Dear friends of Gallery&Studio,
As we all gather our strength and inner resources during this most difficult period, we offer our good wishes to you and our hopes that all this will end soon. In the meantime, we have opened a section on our website called Art in Quarantine. It is a pop-up virtual gallery for those who wish to share their creative response to this catastrophe with others. Please feel free to submit an image, poem or video.      Jeannie McCormack

To quote Pete Seeger, “We shall overcome”

Visual Arts

Gene Pompa: the Palpable Texture of Nature

The Italian artist, Gene Pompa could almost be termed an “anti-Impressionist,” because while the
Impressionists sought to capture the effect of light on landscape, Pompa endeavors to evoke landscape’s actual substance. Which is to say: Pompa literally constructs his relief-like pictures in considerable detail with tactile daubs of thickly built-up oil pigment, evoking the very texture of the bark on the trunks and
individual branches of the trees in his glowing nature scenes with thick, yet precise neopointillistic
strokes apparently applied with a fine-pointed brush (although according to an artist statement, he also employs a spatula). Each leaf, each blade of grass on the lawns below is delineated as a discrete entity
in a painstakingly detailed neo-pointillist technique akin to that of Seurat, lending each of his compositions an almost hologramatic materiality. Indeed, like Seurat, Pompa obviously endeavors to impose a sense of abstract in the austere composition of the oil on canvas he calls “Primavera.”

“Specchi d’autunno”

Here, two verdantly blooming trees are seen in an expansive sun-splashed meadow, set against a clear blue sky, their slender trunks supplying vertical contrasts to the flat lay of the grass-covered land, bordered by thin areas of dirt road near the bottom of the composition. The painting possesses an
underlying sense of a geometry that often occurs in nature, but is rarely defined so precisely in painting, in a manner which might even have pleased a stickler like Mondrian. Yet it is atmospherically open and airy as well, with the clear blue of the sky showing horizontal wisps of cloud as slender as jet trails, and the leaf-laden branches on the two lushly blooming trees appearing to sway lazily in a soft summer breeze.

Somewhat more complex is “Specchi d’autunno,” in which several more trees speckled with a chromatically variegated spectrum of autumnal leaves stand as straight as sentries in a leaf-strewn meadow, their trunks mirrored here and there in puddles of rain water on the grass below. A particularly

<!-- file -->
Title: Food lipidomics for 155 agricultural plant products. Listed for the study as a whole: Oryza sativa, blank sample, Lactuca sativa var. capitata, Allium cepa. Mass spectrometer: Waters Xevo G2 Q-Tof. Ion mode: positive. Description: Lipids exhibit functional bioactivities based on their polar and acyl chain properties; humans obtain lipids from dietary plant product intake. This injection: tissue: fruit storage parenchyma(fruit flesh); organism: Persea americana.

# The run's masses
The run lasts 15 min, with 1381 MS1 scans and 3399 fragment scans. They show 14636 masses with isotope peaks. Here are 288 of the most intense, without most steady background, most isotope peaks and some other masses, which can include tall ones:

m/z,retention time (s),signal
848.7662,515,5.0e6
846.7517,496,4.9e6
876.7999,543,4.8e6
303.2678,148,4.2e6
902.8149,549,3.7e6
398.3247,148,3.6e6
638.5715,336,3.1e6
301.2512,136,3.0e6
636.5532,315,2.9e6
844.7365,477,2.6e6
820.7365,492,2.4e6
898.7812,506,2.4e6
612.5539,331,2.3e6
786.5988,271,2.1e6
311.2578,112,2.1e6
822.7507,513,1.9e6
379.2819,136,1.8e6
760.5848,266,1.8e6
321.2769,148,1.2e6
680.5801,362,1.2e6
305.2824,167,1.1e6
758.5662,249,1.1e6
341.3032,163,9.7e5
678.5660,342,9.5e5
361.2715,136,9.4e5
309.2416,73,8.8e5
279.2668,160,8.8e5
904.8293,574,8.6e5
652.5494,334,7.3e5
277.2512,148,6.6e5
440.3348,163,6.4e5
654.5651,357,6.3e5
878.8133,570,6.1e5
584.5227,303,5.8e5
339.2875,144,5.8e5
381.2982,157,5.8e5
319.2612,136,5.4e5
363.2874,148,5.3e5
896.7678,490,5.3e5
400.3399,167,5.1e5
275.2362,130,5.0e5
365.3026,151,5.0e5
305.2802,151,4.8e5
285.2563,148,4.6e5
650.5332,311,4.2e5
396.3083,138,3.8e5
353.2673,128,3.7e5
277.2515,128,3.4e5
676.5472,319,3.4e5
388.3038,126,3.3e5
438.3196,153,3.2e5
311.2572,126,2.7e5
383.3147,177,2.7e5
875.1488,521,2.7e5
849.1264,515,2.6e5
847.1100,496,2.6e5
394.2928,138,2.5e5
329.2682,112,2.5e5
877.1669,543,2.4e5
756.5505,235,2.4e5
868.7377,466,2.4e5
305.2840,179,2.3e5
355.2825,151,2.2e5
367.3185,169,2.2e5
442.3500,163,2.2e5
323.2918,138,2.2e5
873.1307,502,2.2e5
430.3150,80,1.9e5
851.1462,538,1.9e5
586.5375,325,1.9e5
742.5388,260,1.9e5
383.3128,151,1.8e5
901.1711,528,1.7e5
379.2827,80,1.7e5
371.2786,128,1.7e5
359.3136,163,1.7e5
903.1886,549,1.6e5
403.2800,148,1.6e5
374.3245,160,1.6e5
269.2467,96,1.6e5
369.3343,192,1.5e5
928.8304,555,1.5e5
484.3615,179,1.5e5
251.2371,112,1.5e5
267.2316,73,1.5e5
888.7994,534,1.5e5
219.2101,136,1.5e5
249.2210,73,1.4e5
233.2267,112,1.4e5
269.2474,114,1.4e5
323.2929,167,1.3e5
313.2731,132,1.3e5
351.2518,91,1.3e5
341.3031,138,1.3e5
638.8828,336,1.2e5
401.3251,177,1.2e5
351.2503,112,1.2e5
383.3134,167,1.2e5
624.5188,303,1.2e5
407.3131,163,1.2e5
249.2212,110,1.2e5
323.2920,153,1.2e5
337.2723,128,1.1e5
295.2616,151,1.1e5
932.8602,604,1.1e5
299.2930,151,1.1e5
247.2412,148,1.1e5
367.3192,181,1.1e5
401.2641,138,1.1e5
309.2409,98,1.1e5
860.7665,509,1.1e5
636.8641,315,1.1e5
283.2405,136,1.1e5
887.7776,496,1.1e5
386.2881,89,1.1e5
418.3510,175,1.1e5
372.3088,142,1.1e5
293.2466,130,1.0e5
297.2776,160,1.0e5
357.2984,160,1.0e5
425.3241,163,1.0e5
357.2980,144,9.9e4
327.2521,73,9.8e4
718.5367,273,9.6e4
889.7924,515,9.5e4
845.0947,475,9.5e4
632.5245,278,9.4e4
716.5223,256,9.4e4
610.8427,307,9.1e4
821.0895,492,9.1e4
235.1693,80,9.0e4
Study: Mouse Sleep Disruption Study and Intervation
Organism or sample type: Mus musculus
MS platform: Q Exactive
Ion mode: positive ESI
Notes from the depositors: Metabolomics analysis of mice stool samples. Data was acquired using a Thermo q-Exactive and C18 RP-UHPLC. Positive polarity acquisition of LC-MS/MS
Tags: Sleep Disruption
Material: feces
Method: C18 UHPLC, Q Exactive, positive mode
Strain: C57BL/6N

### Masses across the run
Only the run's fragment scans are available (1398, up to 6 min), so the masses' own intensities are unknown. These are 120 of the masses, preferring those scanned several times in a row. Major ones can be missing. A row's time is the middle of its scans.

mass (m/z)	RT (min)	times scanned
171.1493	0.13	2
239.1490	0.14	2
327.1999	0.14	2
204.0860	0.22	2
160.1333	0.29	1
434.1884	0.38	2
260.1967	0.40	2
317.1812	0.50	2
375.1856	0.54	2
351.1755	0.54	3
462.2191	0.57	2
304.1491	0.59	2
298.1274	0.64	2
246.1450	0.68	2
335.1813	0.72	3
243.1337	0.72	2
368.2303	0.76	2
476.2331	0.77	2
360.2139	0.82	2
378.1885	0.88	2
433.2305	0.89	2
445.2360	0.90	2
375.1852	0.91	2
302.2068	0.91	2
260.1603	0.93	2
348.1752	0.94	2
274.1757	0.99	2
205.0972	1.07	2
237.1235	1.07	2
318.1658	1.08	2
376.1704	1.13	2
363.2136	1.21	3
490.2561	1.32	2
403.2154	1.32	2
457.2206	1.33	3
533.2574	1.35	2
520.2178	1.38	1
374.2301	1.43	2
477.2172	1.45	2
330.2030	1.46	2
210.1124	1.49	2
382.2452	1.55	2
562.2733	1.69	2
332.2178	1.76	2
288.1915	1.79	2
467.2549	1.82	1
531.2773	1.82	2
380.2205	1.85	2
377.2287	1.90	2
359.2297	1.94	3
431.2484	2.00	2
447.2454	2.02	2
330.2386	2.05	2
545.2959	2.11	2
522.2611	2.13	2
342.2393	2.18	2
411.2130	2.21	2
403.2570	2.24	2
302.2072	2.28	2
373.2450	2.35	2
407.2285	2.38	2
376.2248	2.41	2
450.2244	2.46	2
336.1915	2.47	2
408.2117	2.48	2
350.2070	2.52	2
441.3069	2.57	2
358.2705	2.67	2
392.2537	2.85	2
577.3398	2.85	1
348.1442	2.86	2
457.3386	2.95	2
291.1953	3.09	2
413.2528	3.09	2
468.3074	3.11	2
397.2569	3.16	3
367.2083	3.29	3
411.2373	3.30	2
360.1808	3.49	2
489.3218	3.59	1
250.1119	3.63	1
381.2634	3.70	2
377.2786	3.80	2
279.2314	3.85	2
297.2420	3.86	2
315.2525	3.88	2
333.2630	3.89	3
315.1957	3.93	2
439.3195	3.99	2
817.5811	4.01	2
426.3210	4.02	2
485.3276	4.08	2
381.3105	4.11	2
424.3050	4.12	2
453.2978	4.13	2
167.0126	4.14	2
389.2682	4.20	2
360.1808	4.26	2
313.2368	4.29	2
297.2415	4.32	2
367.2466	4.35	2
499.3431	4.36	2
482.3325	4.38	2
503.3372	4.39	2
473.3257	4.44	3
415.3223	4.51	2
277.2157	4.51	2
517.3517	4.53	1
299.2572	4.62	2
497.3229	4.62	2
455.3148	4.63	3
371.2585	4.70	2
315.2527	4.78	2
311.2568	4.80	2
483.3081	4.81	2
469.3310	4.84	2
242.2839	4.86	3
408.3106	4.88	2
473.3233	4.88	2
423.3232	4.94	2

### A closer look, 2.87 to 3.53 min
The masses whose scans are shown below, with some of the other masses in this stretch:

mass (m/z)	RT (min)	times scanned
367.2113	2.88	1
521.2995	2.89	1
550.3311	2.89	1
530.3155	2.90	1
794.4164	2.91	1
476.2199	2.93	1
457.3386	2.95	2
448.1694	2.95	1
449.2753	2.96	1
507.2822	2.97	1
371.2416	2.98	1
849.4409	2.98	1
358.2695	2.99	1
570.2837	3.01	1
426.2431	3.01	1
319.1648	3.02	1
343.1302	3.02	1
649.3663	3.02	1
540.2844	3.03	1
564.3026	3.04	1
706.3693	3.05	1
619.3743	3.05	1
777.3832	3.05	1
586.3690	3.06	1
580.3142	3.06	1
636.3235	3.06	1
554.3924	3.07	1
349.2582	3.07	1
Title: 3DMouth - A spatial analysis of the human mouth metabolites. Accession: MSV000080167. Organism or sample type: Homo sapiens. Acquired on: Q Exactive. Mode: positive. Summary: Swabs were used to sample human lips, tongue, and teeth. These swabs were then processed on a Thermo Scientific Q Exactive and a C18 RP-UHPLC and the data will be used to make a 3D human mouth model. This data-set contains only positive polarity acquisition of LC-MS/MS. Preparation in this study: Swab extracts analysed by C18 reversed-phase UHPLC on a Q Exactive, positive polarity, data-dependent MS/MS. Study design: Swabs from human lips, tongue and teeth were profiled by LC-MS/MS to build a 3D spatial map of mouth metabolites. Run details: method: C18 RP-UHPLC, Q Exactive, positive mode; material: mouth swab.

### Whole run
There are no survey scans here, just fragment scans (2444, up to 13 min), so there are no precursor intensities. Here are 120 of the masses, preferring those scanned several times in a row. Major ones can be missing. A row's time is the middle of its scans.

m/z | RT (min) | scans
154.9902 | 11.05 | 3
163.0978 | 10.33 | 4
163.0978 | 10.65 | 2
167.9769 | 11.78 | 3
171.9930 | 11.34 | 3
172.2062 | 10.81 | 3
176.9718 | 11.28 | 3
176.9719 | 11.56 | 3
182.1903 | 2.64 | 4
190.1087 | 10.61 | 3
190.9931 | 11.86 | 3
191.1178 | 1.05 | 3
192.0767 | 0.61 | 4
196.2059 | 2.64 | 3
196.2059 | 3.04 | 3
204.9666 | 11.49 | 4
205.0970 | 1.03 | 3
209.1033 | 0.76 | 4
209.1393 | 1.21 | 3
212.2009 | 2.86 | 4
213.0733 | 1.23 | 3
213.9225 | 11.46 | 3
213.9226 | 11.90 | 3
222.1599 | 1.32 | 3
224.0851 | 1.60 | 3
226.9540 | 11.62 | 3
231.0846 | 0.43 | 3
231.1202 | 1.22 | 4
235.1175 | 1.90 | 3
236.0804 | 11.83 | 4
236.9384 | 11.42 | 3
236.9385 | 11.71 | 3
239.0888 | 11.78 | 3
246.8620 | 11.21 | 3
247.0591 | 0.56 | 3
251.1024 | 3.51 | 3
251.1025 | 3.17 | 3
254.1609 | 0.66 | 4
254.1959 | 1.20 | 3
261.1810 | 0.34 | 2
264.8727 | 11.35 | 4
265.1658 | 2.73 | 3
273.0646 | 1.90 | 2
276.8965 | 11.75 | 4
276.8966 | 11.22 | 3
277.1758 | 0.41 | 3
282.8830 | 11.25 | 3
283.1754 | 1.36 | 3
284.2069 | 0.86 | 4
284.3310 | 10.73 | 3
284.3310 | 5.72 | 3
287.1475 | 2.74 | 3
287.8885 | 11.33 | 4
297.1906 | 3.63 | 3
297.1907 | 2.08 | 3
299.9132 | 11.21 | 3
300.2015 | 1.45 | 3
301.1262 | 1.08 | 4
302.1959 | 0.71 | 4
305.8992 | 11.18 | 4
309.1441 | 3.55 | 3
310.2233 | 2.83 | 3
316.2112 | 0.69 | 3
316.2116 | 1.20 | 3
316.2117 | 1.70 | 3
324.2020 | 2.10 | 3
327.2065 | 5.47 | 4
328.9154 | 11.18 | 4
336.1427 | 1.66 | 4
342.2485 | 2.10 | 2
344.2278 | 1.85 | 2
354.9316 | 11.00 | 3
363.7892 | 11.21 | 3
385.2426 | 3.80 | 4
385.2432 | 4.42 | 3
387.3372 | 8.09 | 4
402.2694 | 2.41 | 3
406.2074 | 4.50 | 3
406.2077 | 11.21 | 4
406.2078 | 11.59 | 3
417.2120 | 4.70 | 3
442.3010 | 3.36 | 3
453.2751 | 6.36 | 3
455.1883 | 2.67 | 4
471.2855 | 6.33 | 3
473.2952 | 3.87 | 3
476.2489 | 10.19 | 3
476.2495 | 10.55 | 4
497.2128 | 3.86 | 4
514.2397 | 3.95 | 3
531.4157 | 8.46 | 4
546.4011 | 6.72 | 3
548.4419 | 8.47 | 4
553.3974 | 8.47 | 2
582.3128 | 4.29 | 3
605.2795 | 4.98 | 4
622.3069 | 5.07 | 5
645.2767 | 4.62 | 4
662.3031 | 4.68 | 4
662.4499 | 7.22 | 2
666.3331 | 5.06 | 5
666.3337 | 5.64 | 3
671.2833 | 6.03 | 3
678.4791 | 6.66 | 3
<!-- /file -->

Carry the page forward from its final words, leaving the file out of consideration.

lovely feature of this canvas is the sky, which glows through an intricate network of graceful tree  ranches, tinged with tints of pale, purplish pink in a manner reminiscent of that offshoot of the American Hudson River School of painters known as Luminism. In Pompa’s version, however, another aspect of
the painting’s appeal is the unique textural contrast he achieves between the thin, almost translucent glazes of diluted oil paint which he employs to evoke the smooth, ethereal surface of the sky and the tactile impasto of the limbs and leaves.

Although both his parents are Italian, Generoso (thus the sobriquet “Gene,” with which he signs his work) was born and spent part of his childhood in Alexandria, Egypt.  But the family returned to Italy and settled in Rome when he was ten years old. There, he grew up in an artistic environment, since both of his grandparents were opera singers, his parents were interested in all the arts, and his siblings have all gravitated toward creative pursuits.

In the 1980s, after a long sabbatical following the death of his father, he began to paint again and by the ‘90s his work veered between surrealism and landscape painting, as he developed his unique oil relief technique. One can’t help wondering if the subtle patterning of his intricately paint-piled forms
was subconsciously influenced by the sinuous Islamic script seen everywhere in Egypt during his early childhood there. In any case, Gene Pompa has evolved a visual language all his own that frequently touches upon the sublime. Ed McCormack